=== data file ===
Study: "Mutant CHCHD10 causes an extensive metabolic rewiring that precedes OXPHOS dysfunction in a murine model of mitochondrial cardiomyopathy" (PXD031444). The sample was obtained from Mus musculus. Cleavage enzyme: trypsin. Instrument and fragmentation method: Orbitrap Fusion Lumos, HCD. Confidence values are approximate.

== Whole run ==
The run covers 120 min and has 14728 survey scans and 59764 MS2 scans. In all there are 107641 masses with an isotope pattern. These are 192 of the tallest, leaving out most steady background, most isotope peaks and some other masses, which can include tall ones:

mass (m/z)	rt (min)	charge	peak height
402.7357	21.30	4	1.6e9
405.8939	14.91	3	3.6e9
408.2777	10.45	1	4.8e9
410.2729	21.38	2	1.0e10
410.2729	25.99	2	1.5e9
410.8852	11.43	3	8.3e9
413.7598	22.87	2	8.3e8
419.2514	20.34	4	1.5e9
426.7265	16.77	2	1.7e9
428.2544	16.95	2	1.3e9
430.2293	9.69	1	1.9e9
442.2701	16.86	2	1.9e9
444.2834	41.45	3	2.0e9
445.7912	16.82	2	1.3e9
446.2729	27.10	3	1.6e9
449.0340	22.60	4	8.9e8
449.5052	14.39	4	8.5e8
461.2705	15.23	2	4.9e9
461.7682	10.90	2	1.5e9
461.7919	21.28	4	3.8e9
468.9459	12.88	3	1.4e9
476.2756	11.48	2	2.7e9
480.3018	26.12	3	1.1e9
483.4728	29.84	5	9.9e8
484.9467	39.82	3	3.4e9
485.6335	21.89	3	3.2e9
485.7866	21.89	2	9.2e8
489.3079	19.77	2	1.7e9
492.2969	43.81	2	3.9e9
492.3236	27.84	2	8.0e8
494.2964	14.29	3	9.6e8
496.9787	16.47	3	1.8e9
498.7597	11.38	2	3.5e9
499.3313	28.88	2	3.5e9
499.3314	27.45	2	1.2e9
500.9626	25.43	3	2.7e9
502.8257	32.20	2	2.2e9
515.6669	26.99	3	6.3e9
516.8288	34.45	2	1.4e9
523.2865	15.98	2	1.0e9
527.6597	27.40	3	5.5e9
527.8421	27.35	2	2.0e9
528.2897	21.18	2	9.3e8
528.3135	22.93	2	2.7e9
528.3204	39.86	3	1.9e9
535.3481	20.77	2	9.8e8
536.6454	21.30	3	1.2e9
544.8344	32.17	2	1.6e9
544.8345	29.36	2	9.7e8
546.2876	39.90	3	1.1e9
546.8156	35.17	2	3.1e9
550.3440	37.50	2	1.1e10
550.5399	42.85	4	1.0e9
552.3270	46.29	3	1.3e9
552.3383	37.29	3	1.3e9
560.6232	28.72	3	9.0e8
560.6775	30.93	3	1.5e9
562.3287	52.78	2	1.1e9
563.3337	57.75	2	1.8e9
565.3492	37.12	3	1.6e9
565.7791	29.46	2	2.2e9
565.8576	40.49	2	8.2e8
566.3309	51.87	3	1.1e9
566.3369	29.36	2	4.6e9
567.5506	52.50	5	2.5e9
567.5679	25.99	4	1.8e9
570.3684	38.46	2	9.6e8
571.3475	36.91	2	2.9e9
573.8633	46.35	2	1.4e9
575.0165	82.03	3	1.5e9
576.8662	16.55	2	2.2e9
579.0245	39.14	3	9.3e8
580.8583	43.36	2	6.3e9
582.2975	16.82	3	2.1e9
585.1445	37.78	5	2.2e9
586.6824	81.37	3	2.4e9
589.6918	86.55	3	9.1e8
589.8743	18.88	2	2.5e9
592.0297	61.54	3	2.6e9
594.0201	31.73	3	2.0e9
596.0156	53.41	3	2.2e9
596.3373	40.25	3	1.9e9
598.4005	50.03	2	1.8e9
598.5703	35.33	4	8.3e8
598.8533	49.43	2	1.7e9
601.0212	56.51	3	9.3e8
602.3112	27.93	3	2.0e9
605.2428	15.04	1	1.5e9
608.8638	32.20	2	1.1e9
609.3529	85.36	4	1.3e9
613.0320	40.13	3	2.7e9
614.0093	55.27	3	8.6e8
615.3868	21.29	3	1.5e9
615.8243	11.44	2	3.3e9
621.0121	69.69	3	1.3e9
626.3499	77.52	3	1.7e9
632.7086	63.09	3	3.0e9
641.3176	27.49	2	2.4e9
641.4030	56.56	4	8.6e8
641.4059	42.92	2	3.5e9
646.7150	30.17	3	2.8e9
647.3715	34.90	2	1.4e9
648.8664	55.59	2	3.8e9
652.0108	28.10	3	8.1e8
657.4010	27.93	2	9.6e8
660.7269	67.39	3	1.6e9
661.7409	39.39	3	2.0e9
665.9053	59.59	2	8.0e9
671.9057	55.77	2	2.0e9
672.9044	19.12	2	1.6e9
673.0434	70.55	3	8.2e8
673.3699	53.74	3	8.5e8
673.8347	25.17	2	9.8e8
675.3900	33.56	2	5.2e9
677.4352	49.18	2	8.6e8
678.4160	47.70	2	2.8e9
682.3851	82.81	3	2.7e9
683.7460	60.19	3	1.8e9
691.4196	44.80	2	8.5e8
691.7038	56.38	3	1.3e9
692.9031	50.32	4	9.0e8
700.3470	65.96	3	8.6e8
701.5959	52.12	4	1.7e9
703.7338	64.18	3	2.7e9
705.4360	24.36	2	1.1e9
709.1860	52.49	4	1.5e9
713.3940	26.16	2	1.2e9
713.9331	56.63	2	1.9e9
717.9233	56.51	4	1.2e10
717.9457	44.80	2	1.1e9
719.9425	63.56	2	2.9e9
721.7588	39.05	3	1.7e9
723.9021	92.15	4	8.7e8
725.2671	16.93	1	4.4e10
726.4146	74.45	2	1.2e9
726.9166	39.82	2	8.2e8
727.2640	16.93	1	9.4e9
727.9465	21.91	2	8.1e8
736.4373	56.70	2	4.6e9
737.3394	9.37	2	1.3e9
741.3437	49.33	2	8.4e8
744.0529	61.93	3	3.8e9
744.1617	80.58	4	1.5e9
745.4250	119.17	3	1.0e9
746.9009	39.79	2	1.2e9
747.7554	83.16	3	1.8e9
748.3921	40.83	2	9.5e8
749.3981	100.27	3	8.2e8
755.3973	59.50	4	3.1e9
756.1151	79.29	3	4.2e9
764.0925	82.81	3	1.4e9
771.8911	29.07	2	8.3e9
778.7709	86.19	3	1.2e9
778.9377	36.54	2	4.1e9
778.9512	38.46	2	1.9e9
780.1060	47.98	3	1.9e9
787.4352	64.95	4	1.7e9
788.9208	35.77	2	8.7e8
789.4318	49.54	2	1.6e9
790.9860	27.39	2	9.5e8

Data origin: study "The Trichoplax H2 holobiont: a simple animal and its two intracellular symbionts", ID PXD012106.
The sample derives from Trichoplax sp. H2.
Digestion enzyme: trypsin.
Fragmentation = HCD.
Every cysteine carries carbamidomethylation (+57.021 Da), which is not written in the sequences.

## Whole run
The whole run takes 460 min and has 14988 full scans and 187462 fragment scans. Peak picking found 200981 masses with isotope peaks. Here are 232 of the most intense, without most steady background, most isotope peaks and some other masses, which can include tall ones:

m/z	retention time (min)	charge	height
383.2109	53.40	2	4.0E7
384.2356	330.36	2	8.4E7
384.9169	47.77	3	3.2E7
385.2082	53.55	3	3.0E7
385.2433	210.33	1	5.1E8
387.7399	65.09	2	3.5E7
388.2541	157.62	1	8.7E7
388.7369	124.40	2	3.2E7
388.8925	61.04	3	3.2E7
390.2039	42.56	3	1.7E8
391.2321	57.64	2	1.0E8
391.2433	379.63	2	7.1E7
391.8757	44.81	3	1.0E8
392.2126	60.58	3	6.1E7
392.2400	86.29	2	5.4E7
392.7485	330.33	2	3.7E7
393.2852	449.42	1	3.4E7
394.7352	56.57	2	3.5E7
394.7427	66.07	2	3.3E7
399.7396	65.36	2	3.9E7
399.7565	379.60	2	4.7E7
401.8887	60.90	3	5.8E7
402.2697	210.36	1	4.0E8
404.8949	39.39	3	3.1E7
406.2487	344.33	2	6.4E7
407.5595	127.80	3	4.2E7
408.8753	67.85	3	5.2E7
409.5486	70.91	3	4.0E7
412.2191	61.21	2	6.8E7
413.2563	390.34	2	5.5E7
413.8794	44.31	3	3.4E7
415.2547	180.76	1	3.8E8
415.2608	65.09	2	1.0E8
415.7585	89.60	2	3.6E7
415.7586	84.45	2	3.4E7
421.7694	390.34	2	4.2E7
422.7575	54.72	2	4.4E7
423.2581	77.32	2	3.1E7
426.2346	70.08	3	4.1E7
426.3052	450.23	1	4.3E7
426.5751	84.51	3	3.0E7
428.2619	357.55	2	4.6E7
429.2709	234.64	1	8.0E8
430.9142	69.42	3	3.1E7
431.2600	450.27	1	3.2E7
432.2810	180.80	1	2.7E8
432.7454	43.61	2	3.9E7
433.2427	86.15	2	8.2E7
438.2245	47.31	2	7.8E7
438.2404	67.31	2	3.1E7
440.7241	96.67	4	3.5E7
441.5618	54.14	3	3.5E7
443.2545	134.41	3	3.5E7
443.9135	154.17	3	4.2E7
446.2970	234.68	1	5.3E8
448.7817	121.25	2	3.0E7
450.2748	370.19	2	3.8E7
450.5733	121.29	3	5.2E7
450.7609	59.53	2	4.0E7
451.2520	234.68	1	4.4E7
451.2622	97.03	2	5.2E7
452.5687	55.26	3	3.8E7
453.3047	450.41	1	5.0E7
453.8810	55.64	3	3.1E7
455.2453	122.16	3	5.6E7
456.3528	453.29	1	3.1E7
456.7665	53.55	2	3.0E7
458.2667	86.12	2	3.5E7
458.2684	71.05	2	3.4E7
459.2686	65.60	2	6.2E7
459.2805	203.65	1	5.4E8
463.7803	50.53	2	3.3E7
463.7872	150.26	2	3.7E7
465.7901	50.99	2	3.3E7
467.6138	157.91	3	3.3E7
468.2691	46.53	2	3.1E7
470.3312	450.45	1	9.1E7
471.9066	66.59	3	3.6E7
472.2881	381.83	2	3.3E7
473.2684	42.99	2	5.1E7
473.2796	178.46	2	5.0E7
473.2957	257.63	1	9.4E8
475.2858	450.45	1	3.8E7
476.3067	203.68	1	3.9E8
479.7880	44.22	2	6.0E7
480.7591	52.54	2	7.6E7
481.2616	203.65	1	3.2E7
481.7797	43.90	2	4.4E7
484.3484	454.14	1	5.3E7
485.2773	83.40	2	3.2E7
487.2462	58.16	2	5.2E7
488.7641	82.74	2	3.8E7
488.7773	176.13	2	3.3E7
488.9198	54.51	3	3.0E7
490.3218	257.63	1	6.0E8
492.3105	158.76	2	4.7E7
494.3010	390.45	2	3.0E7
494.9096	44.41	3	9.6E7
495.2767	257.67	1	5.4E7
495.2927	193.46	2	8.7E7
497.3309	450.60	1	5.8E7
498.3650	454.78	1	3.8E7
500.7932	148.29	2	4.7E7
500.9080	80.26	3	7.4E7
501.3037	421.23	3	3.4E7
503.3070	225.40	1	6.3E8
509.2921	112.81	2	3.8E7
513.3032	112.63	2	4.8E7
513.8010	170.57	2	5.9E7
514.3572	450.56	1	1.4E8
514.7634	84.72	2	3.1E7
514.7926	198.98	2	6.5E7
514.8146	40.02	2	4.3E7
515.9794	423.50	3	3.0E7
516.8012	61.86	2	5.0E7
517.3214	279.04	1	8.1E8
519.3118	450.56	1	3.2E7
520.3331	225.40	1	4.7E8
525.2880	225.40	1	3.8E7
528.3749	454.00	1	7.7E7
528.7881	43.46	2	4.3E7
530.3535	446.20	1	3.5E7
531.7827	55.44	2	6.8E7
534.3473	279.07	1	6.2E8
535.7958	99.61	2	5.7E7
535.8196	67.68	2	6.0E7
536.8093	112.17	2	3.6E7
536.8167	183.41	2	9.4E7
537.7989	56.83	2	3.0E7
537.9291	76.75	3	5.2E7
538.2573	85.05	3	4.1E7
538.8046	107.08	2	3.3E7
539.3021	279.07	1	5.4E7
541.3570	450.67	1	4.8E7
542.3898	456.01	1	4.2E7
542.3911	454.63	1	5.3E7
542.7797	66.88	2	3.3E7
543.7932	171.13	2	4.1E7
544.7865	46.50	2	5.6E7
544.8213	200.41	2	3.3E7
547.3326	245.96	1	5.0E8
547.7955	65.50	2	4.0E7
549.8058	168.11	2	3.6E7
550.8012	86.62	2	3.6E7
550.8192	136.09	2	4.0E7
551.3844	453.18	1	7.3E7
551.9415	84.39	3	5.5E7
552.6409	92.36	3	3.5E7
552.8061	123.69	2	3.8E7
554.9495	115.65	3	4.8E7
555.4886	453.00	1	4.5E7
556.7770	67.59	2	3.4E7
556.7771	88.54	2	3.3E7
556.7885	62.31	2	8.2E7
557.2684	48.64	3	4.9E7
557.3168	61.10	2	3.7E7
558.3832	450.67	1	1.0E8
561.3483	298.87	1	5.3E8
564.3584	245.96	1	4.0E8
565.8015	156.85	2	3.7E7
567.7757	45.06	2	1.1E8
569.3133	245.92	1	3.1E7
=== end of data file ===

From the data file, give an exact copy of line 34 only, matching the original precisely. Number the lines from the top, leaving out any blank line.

492.3236	27.84	2	8.0e8